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Walston v. Boeing Co.

Supreme Court of Washington, En Banc

September 18, 2014

Donna Walston , Individually and as Personal Representative , Petitioner ,
The Boeing Company et al. , Respondents

Argued February 13, 2014

Appeal from Pierce County Superior Court. 10-2-13921-0. Honorable Rosanne Buckner.

Matthew P. Bergman, Glenn S. Draper, Brian F. Ladenburg, and Anna D. Knudson (of Berman Draper Ladenburg PLLC ); and John W. Phillips (of Phillips Law Group PLLC ), for petitioner.

William B. Murphy, Bruce D. Campbell, Katherine C. Wax, Eric D. Miller, and Paul S. Graves (of Perkins Coie LLP ); and Timothy K. Thorson (of Carney Badley & Spellman ), for respondents.

Philip A. Talmadge on behalf of United Steelworkers Local 12-369, amicus curiae.

John S. Riper on behalf of AGC of Washington, amicus curiae.

Kristopher I. Tefft on behalf of Association of Washington Business and Washington Self-Insurers Association, amici curiae.

Mark Behrens, Cary Silverman, David B. Eppenauer, Sheldon Gilbert, H. Sherman Joyce, Colleen R. Shiel, Donald Evans, Karen Harned, Elizabeth Milito, Allan Stein, and Gregg Dykstra on behalf of Coalition for Litigation Justice, Inc., amicus curiae.

AUTHOR: Justice Susan Owens. WE CONCUR: Chief Justice Barbara A. Madsen, Justice Charles W. Johnson, Justice Mary E. Fairhurst, J. Robert Leach, Justice Pro Tem. AUTHOR: Justice Charles K. Wiggins. WE CONCUR: Justice Debra L. Stephens, Justice Steven C. Gonzá lez, Justice Sheryl Gordon McCloud.


[181 Wn.2d 393] Susan Owens, J.

Page 520

¶ 1 In 1911, the legislature passed the Industrial Insurance Act (IIA), Title 51 RCW, creating a no-fault system for efficiently compensating workers injured on the job. As part of that system, employers receive immunity from civil suits resulting from on-the-job injuries. RCW 51.04.010. However, the legislature specified that employers that deliberately injure their employees are not immune from suit. RCW 51.24.020. Under our precedent, an employer deliberately injures an employee if " the employer ha[s] actual knowledge that an injury [is] certain to occur and willfully disregard[s] that knowledge." Birklid v. Boeing Co., 127 Wn.2d 853, 865, 904 P.2d 278 (1995).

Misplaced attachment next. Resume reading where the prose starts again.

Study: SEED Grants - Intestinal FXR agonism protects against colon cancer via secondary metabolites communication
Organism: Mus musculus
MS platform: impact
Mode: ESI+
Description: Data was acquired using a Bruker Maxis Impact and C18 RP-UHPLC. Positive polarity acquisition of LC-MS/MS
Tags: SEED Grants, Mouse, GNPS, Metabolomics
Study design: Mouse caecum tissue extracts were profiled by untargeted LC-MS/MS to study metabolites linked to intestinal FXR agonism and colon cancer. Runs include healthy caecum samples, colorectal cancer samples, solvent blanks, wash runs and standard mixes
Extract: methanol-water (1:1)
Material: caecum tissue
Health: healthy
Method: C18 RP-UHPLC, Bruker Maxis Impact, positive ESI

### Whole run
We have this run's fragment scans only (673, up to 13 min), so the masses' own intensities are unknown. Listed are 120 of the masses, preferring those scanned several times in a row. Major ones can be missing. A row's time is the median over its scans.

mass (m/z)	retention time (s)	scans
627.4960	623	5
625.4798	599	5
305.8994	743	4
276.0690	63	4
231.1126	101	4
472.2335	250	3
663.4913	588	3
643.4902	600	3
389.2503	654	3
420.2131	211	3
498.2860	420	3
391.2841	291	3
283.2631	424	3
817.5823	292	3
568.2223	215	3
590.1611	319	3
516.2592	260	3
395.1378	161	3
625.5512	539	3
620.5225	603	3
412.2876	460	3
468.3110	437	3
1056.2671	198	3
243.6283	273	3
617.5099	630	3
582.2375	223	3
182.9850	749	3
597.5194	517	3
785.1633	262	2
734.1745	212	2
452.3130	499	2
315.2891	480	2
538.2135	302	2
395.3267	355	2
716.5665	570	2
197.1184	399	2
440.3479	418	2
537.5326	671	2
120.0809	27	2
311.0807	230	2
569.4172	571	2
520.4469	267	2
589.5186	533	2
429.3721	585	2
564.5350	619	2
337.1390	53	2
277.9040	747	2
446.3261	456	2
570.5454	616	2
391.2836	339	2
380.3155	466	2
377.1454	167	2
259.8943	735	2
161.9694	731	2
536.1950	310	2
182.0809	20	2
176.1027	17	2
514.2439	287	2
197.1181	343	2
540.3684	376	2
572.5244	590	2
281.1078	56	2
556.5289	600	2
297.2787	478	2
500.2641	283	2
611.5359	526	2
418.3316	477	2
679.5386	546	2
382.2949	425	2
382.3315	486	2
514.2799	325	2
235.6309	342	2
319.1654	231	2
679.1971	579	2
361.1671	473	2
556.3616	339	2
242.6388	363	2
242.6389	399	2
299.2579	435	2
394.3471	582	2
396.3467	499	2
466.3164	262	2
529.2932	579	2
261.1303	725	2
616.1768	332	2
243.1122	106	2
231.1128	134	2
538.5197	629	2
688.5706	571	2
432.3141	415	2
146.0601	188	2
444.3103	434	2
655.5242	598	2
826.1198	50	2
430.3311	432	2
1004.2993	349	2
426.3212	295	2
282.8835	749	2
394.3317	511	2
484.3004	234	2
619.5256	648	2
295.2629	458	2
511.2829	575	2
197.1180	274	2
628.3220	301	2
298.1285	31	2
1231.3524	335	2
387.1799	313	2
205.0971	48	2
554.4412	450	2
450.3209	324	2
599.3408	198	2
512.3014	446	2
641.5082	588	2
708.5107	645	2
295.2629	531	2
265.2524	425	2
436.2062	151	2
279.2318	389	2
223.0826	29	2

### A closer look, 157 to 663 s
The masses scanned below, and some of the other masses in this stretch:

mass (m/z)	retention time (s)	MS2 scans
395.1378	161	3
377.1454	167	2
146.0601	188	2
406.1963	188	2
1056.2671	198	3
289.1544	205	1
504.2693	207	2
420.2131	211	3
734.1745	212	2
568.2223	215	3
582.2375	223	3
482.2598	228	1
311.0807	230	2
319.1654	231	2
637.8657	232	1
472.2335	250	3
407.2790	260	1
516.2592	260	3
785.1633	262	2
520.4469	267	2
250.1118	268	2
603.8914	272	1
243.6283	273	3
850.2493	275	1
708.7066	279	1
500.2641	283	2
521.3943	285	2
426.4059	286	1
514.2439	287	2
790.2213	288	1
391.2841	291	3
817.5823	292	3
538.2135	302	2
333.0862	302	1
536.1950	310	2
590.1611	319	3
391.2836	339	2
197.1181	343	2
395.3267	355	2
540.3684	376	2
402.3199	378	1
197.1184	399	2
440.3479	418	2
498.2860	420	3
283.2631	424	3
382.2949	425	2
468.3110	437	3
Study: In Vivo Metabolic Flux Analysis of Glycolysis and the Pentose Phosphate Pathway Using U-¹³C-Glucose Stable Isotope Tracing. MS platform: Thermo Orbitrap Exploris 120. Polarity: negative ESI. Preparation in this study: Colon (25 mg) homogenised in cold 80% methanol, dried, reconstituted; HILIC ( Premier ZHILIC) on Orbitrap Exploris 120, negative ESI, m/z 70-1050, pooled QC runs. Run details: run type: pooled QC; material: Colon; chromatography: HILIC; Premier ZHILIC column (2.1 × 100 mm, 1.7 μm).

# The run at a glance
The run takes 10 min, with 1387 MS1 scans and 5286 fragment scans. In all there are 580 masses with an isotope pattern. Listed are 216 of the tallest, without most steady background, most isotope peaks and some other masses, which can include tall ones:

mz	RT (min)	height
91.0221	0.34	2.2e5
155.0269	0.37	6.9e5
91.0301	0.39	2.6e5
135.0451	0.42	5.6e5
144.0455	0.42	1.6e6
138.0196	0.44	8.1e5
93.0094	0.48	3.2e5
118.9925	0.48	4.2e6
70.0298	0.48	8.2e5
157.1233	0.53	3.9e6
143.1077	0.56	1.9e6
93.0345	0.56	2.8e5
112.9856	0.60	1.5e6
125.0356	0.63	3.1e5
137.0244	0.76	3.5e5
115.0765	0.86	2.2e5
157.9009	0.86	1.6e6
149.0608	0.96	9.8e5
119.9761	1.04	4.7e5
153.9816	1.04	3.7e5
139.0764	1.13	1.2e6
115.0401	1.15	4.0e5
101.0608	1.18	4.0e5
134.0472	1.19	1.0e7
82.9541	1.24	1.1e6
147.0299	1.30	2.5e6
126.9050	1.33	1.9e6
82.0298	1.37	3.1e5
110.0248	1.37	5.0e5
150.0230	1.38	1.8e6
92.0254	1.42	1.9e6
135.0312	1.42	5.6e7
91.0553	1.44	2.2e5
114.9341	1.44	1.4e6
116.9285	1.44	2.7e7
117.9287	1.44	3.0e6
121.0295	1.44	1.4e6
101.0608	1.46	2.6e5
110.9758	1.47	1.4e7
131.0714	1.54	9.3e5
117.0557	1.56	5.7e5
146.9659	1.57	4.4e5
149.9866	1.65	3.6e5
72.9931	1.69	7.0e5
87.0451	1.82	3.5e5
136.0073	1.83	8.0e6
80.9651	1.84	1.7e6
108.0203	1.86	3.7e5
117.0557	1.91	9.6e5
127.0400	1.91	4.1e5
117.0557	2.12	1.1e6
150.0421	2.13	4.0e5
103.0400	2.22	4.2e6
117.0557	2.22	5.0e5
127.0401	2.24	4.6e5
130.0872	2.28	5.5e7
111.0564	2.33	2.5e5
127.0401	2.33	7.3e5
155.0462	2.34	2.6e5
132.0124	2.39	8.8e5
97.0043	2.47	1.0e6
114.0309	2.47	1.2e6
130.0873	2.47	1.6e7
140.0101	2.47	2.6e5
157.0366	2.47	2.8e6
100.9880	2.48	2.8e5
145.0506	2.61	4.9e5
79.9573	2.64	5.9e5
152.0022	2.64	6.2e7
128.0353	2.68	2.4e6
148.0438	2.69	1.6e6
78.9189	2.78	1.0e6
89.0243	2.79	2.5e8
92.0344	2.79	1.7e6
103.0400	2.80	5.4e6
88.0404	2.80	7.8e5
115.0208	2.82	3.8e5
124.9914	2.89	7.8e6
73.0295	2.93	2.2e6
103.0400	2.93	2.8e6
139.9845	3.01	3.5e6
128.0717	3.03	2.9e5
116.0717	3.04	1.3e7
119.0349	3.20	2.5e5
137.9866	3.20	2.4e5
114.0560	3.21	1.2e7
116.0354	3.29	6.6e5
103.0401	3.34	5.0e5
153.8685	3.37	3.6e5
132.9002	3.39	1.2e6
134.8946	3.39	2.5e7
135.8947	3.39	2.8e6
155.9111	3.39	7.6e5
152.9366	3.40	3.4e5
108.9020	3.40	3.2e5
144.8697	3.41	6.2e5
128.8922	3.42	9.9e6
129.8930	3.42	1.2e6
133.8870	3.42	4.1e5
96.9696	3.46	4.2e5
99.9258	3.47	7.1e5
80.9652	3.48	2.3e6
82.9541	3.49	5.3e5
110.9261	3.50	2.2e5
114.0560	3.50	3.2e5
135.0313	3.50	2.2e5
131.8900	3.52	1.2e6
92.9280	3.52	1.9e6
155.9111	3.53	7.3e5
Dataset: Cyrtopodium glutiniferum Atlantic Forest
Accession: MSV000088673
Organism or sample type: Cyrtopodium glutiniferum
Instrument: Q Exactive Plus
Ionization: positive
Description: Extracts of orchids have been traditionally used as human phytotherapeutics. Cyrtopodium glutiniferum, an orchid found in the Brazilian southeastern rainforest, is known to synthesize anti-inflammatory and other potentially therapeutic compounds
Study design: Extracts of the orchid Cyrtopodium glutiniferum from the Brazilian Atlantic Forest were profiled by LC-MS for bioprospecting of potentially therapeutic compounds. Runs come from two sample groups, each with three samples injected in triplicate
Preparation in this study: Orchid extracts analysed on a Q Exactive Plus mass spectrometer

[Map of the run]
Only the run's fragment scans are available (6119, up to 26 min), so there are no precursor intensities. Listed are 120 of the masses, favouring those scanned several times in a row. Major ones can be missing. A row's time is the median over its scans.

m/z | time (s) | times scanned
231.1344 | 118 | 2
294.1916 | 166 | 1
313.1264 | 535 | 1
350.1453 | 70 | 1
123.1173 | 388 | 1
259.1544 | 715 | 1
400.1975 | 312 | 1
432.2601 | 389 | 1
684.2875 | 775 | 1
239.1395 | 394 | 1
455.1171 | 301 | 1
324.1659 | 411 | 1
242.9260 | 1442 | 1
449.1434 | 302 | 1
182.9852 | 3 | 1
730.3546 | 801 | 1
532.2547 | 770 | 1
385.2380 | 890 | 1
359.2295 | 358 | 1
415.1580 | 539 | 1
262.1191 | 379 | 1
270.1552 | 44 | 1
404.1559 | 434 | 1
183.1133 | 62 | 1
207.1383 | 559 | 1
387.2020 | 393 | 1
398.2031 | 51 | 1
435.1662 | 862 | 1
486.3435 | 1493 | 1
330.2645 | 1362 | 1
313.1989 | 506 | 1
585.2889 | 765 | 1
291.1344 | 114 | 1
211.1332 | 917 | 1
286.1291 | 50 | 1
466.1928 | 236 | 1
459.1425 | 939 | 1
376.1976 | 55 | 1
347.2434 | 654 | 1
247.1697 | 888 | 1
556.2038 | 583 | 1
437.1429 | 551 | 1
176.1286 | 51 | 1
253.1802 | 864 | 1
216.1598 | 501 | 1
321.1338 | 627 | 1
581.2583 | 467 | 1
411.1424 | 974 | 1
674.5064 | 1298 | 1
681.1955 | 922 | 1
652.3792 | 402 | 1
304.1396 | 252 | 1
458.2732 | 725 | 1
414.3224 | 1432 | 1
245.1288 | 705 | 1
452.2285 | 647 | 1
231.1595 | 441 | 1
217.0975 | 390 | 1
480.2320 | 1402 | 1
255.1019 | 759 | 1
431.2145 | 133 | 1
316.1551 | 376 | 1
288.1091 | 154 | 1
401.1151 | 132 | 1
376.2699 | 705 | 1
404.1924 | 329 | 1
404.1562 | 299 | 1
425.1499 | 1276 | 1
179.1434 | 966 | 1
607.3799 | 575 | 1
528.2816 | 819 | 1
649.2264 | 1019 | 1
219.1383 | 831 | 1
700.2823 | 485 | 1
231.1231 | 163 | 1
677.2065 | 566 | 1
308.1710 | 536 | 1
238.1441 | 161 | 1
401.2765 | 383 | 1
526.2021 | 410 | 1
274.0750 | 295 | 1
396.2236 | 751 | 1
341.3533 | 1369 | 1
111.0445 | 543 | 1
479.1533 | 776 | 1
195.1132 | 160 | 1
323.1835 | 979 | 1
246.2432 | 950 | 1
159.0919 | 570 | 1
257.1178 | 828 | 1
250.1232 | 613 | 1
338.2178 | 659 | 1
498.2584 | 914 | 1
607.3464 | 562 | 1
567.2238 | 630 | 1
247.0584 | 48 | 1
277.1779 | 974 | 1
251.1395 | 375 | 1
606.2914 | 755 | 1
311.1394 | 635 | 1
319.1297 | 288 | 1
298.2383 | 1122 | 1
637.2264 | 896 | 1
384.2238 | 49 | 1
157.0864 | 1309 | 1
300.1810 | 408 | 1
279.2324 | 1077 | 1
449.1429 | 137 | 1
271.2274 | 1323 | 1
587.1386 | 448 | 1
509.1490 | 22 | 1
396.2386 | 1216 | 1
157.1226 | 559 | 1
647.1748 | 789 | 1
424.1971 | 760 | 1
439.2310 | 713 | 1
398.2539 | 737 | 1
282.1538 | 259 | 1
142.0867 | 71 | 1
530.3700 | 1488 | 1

¶ 2 In this case, Gary G. Walston was exposed to asbestos while working at The Boeing Company and was later diagnosed with mesothelioma. The Court of Appeals held that pursuant to the IIA, Boeing was immune from suit because Walston had not raised a material question of fact as to whether Boeing had actual knowledge that injury was certain to occur. We agree. Walston has not made such a showing, and therefore, he is limited to the recovery provided by the IIA's workers' compensation system.

[181 Wn.2d 394] FACTS

¶ 3 Walston worked for Boeing from 1956 to 1995. Although Walston was exposed to asbestos throughout his career with Boeing, at issue in this case is an incident of asbestos exposure that occurred in 1985. In January of that year, maintenance workers began repairing pipe insulation in the ceiling above the hammer shop. Specifically, the workers rewrapped the overhead pipes to contain flaking asbestos insulation. These maintenance workers used ventilators and protective clothing referred to as " moon suits" during the project. Clerk's Papers (CP) at 2014. Although this work occurred overhead, Walston and the other hammer shop employees continued work below without protective ventilators or clothing. The repairs created visible dust and debris, and Walston used a plastic covering to protect his toolbox. Walston and other hammer shop employees requested that they work in a different location during the pipe repair. The supervisor told them to go back to work but recommended that they avoid working directly under the overhead repairs.